South African retail giant, Shoprite, announced that it was seeking investors to take over its Nigerian subsidiary. It disclosed this in its Operational and Voluntary Trading Update, published on Monday.
The group said that it would be selling its stake in the subsidiary, Retail Supermarkets Nigeria Plc, to interested buyers. There were already parties indicating interest in buying its assets in Nigeria, the company said in its report.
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It suggested that the process of divesting its stake had already begun.
“Following approaches from various potential investors, and in line with our reevaluation of the group’s operating model in Nigeria, the board has decided to initiate a formal process to consider the potential sale of all, or a majority stake, in Retail Supermarkets Nigeria Limited,” the report said.
“As such, Retail Supermarkets Nigeria Limited may be classified as a discontinued operation when Shoprite reports its results for the year.”
Why is Shoprite Divesting from Nigeria?
A look at the report gives us a few hints.
First, the company had declining sales over the past operating year (July 2019- June 2020). Sales fell –8.1% in the second half of 2019. This was related to reprisals following Xenophobic attacks on Nigerians in South Africa, Shoprite’s home country.
Sales have shrunk this year as well, due to the local lockdown and social distancing restrictions arising from the COVID-19 pandemic. Its usual customers turned to retail chains and stores that were either closer to their homes or offered delivery services.
That second point– rising competition –has been touted as one reason why Shoprite is giving up its stake. While Nigerians have more options than they did a decade ago, it’s not clear that competition from local stores was enough to make Shoprite sell its assets in the Nigerian market.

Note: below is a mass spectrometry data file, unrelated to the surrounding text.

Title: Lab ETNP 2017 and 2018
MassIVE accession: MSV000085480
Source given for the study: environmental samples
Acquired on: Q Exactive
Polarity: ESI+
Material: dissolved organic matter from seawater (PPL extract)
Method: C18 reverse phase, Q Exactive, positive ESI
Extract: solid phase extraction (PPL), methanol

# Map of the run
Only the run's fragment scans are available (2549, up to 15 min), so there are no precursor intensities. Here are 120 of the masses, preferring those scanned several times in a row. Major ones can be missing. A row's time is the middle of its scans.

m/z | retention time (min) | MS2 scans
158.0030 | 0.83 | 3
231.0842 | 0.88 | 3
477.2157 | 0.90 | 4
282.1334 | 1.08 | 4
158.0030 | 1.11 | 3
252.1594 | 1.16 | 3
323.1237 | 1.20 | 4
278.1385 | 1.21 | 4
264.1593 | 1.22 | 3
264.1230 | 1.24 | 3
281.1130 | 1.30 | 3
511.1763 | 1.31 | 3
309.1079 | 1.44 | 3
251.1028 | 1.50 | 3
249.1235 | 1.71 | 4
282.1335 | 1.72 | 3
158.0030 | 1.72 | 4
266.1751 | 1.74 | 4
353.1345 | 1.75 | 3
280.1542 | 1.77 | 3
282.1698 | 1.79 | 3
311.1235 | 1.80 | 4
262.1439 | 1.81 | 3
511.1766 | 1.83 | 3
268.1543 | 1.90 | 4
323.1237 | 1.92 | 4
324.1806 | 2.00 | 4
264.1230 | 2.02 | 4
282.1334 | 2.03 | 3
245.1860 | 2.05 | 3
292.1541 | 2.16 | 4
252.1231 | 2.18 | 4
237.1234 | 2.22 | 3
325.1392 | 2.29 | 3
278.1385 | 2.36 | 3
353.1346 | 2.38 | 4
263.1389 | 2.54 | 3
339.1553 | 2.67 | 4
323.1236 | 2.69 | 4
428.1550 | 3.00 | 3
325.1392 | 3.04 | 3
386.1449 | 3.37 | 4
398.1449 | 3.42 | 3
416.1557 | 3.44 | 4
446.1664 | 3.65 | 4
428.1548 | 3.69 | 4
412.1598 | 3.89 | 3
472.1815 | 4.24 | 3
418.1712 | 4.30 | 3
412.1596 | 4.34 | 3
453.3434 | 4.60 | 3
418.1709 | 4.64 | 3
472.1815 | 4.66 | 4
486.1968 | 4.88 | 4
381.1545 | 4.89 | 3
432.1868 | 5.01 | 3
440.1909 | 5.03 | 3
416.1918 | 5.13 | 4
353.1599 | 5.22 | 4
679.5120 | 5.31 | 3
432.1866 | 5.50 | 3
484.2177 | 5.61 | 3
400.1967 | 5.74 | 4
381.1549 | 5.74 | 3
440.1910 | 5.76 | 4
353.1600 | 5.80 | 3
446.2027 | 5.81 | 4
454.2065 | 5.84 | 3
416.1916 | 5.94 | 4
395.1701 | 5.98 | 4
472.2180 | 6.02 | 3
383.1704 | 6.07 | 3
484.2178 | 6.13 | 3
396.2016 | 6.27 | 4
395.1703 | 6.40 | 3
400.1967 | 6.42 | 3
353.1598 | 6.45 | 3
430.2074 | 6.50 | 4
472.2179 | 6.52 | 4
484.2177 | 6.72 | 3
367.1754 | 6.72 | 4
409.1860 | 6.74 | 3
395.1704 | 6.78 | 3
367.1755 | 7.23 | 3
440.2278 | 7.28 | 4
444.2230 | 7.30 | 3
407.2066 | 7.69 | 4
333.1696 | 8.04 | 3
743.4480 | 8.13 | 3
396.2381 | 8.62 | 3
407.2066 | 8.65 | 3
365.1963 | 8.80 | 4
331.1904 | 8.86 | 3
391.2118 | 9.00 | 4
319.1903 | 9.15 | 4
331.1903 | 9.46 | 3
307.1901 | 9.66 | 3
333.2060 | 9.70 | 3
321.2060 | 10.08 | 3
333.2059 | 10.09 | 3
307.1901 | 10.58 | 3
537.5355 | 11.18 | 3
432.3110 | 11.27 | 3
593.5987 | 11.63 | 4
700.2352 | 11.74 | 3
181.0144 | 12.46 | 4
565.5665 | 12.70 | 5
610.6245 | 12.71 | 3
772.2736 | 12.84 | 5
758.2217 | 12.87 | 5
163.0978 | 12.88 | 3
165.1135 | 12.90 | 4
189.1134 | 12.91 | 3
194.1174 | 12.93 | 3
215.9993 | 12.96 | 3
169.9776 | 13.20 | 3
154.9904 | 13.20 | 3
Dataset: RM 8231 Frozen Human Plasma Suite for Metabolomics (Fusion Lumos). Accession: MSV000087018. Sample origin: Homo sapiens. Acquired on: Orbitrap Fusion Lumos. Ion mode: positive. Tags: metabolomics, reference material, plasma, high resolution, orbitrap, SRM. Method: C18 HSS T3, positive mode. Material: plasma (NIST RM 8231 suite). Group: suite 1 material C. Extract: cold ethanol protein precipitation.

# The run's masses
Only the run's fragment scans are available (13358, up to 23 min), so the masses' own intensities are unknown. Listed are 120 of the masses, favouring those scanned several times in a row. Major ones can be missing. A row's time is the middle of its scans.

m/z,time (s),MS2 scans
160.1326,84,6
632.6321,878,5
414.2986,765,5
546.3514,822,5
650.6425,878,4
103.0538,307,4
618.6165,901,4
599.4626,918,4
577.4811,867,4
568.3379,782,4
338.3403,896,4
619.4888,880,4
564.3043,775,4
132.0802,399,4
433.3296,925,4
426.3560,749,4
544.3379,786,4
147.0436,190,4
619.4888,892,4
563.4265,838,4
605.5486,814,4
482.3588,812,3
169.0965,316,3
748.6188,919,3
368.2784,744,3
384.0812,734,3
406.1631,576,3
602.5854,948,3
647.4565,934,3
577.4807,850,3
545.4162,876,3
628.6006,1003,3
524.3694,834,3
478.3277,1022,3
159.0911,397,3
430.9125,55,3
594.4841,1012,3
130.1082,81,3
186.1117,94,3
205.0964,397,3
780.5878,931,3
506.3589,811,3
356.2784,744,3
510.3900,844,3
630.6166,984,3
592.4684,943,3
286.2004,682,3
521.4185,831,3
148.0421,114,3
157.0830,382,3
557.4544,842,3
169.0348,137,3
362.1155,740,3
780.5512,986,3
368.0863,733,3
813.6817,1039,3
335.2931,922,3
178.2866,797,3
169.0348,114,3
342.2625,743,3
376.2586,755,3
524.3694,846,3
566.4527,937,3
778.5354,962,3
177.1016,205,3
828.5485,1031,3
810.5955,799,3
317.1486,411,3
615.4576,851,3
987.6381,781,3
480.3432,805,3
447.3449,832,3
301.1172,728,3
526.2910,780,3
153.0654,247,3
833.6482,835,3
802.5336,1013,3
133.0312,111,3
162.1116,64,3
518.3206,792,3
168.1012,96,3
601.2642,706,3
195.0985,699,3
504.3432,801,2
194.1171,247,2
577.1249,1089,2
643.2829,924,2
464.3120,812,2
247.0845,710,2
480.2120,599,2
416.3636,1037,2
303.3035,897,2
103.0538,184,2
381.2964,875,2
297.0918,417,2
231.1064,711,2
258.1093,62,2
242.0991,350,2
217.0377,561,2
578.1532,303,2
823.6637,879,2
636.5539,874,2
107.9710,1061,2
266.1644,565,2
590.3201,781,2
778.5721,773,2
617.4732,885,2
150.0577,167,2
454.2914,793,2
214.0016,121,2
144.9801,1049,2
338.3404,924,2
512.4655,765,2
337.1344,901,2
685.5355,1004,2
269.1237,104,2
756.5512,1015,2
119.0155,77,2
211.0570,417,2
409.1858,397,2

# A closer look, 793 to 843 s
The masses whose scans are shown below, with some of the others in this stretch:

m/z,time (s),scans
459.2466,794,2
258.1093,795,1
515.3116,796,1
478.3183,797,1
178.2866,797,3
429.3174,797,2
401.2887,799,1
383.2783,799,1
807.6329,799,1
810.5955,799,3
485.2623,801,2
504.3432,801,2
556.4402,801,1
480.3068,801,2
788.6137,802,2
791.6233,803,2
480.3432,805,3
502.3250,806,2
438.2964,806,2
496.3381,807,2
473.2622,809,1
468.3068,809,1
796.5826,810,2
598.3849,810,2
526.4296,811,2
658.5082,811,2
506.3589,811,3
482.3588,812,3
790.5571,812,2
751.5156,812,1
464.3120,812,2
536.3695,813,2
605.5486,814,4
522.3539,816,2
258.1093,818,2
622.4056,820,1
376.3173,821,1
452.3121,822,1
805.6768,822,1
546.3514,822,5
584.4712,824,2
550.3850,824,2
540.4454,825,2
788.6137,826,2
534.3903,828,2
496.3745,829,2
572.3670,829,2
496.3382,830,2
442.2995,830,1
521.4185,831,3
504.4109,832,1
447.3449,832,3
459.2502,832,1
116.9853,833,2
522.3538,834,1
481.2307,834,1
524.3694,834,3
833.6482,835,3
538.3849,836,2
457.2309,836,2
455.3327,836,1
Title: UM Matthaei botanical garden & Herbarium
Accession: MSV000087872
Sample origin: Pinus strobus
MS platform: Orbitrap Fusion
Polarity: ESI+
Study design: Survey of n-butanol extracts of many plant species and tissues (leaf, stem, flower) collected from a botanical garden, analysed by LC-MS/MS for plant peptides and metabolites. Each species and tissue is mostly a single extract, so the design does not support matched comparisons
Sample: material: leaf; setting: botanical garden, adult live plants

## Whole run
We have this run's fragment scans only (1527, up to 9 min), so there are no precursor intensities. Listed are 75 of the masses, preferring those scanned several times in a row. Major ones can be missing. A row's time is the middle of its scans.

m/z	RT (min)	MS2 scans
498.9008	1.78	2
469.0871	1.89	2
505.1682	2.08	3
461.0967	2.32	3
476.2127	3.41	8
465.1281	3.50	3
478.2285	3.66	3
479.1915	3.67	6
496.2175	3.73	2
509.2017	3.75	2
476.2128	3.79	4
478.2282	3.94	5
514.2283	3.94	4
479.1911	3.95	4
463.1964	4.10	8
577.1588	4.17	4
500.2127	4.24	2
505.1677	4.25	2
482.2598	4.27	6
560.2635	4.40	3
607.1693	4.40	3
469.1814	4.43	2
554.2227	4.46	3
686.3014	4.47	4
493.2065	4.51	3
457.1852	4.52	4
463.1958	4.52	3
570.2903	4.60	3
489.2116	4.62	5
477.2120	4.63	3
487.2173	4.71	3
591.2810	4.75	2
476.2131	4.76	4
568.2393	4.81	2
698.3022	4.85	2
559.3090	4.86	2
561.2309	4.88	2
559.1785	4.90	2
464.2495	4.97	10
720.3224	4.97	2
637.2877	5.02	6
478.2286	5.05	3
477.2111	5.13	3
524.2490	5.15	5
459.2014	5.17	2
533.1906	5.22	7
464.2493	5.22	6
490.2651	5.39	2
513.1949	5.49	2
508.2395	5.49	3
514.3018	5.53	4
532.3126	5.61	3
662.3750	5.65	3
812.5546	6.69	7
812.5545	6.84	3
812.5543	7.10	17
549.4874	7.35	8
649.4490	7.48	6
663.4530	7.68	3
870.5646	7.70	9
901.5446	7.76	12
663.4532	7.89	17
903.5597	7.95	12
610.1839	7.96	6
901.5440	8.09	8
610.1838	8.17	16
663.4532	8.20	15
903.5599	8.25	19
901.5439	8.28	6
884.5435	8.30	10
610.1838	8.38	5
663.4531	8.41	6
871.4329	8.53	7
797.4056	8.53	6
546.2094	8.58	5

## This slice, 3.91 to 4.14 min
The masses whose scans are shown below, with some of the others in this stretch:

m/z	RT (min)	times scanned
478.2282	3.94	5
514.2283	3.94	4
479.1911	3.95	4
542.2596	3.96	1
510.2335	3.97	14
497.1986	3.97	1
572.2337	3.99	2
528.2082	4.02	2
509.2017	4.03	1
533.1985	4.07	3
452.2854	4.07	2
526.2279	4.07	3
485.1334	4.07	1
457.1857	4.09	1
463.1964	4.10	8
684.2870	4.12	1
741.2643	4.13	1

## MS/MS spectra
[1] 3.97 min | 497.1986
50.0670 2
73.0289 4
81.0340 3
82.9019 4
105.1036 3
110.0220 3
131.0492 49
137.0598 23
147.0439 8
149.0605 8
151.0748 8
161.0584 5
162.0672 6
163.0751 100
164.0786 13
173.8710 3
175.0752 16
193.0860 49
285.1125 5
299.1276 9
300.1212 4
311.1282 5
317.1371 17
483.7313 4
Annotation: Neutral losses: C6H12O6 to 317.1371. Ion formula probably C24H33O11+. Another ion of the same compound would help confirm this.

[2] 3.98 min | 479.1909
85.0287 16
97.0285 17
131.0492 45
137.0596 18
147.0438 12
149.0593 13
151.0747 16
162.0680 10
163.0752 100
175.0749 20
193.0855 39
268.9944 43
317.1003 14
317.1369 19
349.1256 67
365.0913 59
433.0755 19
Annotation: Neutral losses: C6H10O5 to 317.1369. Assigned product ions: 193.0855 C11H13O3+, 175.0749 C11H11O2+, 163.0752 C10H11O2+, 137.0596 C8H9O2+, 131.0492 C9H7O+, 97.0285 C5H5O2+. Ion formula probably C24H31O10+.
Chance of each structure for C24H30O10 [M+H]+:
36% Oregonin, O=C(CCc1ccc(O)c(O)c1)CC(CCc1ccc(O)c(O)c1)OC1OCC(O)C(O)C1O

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Government policy may have played a role. Restrictions on imported products may have handed Shoprite the short end of the stick; some of its popular sells were either manufactured abroad or made with largely imported ingredients. Resultant cost issues may have hurt its balance sheets a bit.
Beneath these possible causes, there are more fundamental issues that may have informed Shoprite’s decision.
The middle class, which the company targets in Nigeria, has shrunk since the last recession in 2016. The purchasing power of a large portion of the country’s population has fallen; sales have now gone in the same direction.
If there’s growing competition in the retail space, the competitors are fighting for a pie that isn’t getting any bigger.
Shoprite’s board may also be privy to economic forecasts that suggest a slow recovery from the current economic situation. Given such conditions, a strong rebound in sales over the next couple of years may be unlikely.
This ‘economic situation’ owes its existence in part to the coronavirus pandemic. But it’s also brought on by falling oil prices. It’s telling that Shoprite’s business in Angola, another oil-producing country, hasn’t performed very well either. Sales there fell -1.2% in constant currency terms between July 2019 and June 2020.
In the end, it all comes down to whether consumers are buying and paying enough to keep the business viable. They aren’t, and may not be doing so for a while.
Featured Image Source: The Guardian NG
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